·        Samkhya System – It talks of ‘Dukha’ and its remedy in Karma and Discipline. The founder of this philosophy was Kapila, who wrote the ‘Samkhya-sutra’. It does not recognize god. According to it, liberation is possible only through real knowledge and knowledge can be acquired through observation, inferences and words. According to it, the world is a production of natural forces.

·        Yoga – Yoga literally means the union of the two principal entities. The origin of yoga is found in the ‘Yogasutra’ of Patanjali believed to have been written in the 1000 BC. Yogic techniques control the body, mind and sense organs. Freedom could be attained by practicing self-control (yama), observation of rules (niyama), fixed postures (asana), breath control (pranayama), choosing an object (pratyahara) and fixing the mind (dharna), concentrating on the chosen object (dhyana) and complete dissolution of self, merging the mind and the object (samadhi). Yoga admits the existence of God as a teacher and guide.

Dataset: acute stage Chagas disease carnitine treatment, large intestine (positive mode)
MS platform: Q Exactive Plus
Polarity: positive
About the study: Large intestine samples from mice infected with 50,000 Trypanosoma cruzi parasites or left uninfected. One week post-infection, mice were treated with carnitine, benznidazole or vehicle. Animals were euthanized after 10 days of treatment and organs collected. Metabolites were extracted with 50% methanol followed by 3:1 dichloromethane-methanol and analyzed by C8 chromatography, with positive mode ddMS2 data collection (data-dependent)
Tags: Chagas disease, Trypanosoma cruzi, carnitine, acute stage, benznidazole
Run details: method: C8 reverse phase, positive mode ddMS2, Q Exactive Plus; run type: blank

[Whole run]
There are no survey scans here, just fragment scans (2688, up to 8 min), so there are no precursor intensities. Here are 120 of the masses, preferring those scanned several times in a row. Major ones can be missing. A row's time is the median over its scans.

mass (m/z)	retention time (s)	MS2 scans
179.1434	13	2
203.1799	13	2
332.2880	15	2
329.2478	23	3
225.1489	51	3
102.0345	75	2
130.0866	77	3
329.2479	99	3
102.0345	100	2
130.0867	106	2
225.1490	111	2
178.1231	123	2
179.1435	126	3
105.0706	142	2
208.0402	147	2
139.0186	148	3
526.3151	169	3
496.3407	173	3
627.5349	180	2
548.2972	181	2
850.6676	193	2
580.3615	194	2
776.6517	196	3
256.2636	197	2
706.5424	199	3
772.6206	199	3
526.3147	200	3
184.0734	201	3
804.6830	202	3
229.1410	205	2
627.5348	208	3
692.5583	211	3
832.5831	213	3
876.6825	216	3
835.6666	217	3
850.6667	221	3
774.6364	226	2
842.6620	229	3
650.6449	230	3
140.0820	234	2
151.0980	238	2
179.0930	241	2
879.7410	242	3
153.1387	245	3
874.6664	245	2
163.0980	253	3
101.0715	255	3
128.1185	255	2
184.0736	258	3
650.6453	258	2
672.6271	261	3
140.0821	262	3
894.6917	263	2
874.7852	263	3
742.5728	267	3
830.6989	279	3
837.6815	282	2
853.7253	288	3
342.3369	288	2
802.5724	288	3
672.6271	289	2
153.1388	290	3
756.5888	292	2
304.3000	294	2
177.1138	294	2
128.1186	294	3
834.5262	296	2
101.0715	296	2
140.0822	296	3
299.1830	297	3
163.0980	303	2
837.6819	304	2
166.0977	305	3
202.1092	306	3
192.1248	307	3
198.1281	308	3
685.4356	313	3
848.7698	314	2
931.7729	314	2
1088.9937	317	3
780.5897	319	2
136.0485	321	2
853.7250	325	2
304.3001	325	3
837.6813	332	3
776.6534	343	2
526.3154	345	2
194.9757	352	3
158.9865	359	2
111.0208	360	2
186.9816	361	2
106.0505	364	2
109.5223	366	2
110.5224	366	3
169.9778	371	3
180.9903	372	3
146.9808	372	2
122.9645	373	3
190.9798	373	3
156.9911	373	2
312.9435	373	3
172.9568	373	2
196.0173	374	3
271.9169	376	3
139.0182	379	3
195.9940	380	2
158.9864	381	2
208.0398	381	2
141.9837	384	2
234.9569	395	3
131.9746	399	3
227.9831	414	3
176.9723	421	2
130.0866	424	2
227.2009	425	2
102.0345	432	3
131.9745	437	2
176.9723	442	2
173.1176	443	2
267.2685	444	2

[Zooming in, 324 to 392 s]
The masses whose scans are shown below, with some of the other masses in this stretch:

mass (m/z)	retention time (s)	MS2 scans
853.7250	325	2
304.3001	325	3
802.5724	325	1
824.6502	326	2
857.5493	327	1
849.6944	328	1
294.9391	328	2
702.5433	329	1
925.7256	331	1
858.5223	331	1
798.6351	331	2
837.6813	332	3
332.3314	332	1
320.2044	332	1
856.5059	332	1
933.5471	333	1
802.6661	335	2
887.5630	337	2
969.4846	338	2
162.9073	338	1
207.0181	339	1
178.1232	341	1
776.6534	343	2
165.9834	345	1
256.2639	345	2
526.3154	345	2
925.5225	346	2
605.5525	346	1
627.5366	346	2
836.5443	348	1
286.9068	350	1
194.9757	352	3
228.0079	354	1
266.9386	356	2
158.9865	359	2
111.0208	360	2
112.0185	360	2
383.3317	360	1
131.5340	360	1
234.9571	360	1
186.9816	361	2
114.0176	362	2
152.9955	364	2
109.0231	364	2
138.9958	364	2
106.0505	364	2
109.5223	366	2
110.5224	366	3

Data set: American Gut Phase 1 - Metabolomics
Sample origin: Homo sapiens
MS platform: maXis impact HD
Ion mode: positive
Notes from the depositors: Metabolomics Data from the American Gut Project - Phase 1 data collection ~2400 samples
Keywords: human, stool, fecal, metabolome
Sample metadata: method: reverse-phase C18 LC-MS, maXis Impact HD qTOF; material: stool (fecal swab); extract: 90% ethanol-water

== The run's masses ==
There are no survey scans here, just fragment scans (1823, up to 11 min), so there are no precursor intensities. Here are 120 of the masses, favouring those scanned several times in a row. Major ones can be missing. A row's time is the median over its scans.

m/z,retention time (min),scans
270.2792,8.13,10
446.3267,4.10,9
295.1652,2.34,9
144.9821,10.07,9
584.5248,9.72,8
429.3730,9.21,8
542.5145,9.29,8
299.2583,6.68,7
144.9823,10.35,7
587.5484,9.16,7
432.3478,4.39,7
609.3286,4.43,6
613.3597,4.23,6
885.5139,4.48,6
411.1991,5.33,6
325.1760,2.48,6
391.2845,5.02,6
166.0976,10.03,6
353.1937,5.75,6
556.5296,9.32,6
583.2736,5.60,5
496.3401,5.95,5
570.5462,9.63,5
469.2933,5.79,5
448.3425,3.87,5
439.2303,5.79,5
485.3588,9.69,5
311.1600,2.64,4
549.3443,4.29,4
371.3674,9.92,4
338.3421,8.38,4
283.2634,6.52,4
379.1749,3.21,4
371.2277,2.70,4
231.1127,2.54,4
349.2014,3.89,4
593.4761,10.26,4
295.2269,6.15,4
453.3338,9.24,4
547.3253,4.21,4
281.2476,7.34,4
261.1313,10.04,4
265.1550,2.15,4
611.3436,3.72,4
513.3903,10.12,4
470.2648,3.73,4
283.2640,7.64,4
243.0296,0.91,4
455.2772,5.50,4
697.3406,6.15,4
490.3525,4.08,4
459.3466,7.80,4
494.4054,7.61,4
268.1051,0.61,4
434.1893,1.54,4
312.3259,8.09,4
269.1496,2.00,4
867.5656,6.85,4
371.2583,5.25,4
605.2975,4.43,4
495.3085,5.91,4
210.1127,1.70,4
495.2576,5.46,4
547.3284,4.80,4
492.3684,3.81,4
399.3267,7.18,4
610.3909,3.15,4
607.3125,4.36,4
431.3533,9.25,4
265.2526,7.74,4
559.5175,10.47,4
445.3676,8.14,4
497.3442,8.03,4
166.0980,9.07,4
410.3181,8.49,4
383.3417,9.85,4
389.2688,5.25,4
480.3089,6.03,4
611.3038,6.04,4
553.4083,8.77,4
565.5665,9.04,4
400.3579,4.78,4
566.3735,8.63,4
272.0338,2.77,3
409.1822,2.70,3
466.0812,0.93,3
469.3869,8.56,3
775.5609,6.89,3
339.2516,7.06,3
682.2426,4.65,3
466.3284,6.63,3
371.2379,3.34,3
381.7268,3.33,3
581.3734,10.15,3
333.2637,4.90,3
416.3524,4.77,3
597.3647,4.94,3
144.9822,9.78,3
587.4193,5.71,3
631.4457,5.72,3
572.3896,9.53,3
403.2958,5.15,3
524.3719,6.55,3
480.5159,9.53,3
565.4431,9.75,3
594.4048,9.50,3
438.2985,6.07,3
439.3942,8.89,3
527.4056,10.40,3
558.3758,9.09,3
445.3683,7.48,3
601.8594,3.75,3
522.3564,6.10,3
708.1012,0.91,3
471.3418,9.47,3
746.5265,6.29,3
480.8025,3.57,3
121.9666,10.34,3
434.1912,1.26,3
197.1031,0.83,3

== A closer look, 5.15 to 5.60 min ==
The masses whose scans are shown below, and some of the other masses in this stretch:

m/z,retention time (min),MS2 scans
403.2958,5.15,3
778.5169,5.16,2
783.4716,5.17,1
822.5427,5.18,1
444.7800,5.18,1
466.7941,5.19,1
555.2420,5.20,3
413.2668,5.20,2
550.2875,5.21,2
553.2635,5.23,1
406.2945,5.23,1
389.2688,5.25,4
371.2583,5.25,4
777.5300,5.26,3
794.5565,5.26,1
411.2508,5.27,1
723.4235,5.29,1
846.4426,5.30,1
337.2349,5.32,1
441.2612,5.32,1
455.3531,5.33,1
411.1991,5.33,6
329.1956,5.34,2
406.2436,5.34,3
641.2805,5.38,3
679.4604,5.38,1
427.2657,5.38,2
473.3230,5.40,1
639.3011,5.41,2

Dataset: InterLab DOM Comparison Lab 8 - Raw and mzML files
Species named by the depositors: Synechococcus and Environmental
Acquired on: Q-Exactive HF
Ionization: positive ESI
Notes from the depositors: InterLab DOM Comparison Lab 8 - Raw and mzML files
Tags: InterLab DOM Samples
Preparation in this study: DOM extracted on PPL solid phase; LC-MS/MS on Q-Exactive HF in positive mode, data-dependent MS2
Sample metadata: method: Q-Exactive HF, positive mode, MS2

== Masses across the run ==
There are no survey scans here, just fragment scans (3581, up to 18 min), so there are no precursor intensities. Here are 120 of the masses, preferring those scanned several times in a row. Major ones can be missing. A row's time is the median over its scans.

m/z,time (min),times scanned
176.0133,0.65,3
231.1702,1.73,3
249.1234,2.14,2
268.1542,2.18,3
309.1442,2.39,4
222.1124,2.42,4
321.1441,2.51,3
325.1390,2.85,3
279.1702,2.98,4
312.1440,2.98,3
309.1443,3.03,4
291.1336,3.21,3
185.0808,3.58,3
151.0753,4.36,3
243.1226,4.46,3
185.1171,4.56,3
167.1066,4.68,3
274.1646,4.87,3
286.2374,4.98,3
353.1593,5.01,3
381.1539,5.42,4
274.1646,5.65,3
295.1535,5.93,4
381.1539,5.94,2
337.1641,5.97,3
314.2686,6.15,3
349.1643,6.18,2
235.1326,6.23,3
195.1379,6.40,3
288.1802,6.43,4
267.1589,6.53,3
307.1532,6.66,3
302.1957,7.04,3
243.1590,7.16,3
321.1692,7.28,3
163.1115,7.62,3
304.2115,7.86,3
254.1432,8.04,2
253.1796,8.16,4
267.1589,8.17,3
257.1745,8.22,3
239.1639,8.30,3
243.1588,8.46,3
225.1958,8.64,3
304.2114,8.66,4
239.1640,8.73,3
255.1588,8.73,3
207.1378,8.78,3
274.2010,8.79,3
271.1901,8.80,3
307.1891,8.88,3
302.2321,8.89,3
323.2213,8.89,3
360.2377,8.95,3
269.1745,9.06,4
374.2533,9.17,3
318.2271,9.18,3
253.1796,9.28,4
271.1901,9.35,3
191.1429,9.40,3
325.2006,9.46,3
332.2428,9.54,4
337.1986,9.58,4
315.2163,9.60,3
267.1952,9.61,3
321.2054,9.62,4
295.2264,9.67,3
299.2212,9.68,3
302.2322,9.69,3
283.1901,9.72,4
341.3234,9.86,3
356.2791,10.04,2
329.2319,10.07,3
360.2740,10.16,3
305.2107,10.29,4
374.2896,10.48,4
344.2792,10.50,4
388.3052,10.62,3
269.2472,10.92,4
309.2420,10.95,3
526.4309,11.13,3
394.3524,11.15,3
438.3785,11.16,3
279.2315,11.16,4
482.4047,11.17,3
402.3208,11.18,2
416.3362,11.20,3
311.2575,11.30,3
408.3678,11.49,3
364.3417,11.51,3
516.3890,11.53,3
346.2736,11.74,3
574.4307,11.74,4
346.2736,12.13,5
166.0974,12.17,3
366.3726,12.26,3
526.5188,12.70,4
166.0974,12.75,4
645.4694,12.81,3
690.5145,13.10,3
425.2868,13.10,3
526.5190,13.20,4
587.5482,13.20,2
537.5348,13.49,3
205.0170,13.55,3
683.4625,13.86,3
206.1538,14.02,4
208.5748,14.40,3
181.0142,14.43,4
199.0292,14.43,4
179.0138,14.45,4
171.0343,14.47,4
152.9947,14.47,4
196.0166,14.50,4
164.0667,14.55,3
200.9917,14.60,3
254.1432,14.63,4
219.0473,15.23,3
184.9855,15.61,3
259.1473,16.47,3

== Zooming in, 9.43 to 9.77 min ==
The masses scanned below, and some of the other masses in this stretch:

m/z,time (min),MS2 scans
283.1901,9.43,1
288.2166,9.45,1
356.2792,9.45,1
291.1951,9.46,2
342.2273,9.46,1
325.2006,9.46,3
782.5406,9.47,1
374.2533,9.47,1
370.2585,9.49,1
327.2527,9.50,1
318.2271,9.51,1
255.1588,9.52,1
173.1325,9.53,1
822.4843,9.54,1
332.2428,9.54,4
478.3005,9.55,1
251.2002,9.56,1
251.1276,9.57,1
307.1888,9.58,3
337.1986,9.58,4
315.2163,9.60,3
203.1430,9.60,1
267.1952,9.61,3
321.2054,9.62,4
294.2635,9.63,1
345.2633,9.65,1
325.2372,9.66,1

·        Nyaya – Nyaya is considered as a technique of logical thinking. According to Nyaya, valid knowledge is defined as the real knowledge, that is, one knows about the object as it exists. Gautama is said to be the author of the ‘Nyaya-sutras’.

·        Vaisheshika – Vaisheshika system is considered as the realistic and objective philosophy of universe. Vaisheshika thinkers believe that all objects of the universe are composed of five basic atomic elements – earth, water, air, fire and ether. Kanada wrote the basic text of Vaisheshika philosophy and he got this name as he was always interested into the smallest of particles ‘Kana’.

·        Purva Mimamsa or Mimansa – Mimamsa philosophy is basically the analysis of interpretation, application and the use of the text of the Samhita and Brahmana portions of the Veda. According to Mimamsa philosophy Vedas are eternal and possess all knowledge, and religion means the fulfillment of duties prescribed by the Vedas. It was given by Jaimini.